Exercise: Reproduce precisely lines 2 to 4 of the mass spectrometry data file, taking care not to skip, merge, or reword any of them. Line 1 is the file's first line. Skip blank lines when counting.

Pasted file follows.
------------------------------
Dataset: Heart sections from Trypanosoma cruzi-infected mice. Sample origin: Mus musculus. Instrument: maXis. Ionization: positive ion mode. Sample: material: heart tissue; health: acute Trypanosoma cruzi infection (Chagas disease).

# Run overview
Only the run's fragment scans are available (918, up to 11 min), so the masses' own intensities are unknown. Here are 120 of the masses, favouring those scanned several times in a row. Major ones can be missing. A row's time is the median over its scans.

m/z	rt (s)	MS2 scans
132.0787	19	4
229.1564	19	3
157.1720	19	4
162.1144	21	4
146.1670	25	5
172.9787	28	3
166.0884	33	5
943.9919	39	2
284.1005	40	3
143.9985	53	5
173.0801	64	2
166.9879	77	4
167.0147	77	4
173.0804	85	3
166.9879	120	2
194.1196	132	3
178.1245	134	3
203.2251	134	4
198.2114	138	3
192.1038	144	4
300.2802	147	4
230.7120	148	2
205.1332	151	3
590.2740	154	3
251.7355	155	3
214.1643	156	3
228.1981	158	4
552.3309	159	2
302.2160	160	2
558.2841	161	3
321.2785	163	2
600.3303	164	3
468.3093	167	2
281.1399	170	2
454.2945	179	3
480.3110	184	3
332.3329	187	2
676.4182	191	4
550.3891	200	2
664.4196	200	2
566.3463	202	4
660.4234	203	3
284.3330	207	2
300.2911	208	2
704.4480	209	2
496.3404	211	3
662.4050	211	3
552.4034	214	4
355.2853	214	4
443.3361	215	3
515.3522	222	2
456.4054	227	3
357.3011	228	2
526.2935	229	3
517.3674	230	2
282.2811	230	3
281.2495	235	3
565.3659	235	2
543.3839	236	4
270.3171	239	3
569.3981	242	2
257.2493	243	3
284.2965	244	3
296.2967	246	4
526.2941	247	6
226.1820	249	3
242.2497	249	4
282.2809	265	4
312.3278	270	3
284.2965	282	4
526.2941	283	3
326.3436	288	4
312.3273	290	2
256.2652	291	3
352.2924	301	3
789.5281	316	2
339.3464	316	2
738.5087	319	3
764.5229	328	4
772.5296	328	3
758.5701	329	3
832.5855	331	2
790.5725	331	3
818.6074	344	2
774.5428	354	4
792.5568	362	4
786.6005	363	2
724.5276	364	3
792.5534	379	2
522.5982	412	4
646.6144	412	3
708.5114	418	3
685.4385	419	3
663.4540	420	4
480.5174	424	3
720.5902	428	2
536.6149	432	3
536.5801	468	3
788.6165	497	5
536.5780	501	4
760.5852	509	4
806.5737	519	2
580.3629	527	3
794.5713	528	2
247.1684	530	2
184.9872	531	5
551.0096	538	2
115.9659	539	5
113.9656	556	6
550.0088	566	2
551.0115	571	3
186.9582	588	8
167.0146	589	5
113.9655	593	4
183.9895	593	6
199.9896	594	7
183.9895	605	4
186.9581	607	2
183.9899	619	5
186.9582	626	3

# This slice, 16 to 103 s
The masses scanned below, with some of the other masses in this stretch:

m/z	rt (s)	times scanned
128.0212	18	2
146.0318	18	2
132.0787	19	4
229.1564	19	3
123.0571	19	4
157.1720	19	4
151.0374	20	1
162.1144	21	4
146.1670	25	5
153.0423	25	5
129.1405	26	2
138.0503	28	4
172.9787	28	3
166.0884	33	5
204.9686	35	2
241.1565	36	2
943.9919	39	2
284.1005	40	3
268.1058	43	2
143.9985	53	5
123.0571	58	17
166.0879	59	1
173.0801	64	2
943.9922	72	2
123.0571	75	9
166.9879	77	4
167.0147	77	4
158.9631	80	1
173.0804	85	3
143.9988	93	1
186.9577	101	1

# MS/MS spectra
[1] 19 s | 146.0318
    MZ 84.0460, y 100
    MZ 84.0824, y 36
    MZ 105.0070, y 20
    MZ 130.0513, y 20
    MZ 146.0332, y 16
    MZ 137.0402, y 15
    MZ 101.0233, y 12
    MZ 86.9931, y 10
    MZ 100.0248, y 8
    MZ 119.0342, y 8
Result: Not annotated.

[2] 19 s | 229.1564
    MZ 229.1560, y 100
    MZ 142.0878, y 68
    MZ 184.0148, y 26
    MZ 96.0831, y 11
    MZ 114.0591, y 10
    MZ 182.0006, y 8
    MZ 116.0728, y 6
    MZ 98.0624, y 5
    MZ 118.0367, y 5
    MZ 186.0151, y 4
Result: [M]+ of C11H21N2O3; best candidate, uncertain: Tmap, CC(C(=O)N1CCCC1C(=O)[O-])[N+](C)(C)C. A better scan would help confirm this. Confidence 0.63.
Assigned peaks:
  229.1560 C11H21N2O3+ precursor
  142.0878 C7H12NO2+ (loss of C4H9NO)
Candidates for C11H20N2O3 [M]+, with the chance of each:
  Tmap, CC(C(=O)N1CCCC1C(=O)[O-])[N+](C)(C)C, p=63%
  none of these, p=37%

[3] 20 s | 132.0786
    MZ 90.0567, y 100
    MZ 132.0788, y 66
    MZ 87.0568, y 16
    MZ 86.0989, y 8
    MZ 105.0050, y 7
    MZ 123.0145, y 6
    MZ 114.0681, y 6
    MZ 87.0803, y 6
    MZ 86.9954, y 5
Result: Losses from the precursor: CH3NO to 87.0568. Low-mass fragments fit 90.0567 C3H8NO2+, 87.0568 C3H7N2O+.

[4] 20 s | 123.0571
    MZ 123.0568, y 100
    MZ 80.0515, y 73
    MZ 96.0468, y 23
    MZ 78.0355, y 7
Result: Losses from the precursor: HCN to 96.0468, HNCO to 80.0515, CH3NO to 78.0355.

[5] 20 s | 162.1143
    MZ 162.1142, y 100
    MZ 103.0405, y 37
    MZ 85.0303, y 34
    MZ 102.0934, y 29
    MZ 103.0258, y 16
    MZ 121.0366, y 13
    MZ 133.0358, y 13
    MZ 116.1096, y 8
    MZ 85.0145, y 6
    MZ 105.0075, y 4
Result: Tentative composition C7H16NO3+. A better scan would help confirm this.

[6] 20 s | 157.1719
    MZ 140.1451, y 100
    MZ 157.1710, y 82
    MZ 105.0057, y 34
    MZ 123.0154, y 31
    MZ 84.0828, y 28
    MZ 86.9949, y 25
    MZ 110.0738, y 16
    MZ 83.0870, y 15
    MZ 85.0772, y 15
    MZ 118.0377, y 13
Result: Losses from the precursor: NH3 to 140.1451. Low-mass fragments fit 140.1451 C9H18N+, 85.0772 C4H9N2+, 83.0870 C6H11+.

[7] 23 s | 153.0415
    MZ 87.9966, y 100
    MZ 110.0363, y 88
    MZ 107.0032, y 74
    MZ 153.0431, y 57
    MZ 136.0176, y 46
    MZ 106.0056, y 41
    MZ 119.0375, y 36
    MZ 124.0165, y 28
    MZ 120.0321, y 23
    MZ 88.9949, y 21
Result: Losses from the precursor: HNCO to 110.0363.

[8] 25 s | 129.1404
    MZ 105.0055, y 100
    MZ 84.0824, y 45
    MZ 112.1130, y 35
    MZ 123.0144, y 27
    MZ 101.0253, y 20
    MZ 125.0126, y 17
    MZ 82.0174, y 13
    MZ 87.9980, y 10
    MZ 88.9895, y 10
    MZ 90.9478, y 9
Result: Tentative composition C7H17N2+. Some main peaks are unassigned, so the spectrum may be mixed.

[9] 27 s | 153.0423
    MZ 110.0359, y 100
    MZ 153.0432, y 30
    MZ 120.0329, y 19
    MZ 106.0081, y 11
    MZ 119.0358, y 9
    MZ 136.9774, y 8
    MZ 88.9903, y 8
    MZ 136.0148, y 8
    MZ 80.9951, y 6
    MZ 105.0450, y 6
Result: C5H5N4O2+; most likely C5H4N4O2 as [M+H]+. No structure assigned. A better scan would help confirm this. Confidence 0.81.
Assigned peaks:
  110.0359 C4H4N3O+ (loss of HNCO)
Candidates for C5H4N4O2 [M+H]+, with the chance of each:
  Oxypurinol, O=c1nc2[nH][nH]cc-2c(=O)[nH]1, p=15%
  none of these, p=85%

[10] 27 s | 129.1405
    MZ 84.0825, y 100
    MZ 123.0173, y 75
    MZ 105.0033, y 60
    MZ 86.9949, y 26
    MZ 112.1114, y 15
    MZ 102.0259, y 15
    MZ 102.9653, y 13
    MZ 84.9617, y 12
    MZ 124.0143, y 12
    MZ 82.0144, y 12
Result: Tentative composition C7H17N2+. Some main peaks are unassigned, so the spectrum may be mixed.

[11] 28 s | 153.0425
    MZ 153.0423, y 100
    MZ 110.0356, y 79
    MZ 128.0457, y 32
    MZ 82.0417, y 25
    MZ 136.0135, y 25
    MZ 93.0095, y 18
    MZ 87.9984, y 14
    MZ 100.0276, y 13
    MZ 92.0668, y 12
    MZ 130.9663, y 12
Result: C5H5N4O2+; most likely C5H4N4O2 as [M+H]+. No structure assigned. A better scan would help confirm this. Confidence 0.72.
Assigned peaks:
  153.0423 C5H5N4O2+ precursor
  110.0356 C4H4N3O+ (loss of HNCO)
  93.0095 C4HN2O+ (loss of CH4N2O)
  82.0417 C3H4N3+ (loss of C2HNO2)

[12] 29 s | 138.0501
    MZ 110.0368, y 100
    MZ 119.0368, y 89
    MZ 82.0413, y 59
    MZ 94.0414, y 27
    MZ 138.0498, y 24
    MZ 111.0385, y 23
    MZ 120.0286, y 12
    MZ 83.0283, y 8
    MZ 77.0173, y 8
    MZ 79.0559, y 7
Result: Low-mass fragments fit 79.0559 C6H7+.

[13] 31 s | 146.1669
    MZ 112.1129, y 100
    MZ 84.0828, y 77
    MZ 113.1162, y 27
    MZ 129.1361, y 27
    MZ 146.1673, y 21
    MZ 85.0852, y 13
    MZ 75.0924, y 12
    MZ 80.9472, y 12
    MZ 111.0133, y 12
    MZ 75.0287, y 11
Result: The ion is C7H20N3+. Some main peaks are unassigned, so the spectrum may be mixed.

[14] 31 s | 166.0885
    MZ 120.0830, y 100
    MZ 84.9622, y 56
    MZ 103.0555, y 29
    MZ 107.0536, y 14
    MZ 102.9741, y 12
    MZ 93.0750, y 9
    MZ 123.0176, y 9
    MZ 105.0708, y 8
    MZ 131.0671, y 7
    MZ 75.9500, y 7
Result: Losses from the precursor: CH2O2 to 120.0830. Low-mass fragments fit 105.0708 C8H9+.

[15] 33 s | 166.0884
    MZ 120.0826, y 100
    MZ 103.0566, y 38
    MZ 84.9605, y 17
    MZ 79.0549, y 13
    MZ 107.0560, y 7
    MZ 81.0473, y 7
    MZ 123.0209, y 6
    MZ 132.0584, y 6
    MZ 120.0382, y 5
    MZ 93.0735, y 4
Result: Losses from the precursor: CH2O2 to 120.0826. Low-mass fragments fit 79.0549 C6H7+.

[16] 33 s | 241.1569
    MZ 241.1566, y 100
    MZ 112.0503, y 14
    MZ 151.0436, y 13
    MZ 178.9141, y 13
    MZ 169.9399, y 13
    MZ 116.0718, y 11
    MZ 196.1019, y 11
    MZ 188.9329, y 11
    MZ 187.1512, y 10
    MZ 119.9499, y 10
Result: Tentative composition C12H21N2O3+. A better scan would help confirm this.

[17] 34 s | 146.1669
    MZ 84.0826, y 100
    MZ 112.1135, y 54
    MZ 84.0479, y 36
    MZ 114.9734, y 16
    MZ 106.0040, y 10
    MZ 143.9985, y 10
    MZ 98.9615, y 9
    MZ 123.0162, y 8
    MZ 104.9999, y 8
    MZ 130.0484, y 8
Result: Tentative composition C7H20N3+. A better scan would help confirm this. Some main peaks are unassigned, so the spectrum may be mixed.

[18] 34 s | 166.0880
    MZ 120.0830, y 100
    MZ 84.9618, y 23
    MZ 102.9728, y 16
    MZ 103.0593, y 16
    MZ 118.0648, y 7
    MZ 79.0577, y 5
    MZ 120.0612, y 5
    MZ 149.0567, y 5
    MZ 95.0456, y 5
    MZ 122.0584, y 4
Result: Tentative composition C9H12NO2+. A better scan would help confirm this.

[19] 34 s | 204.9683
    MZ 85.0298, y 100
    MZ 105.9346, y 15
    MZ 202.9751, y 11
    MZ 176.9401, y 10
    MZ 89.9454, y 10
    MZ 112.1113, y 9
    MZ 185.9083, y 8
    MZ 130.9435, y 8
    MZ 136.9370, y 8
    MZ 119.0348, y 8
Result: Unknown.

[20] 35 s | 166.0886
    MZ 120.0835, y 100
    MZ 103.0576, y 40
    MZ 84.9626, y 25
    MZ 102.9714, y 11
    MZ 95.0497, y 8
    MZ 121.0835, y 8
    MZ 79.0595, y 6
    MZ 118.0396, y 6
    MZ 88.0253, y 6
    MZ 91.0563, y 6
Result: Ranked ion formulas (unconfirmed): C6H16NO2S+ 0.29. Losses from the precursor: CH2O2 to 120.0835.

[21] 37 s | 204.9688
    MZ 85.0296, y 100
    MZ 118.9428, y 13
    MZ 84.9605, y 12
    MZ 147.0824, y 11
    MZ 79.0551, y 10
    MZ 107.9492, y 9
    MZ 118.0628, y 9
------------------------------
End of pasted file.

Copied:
# Run overview
Only the run's fragment scans are available (918, up to 11 min), so the masses' own intensities are unknown. Here are 120 of the masses, favouring those scanned several times in a row. Major ones can be missing. A row's time is the median over its scans.

m/z	rt (s)	MS2 scans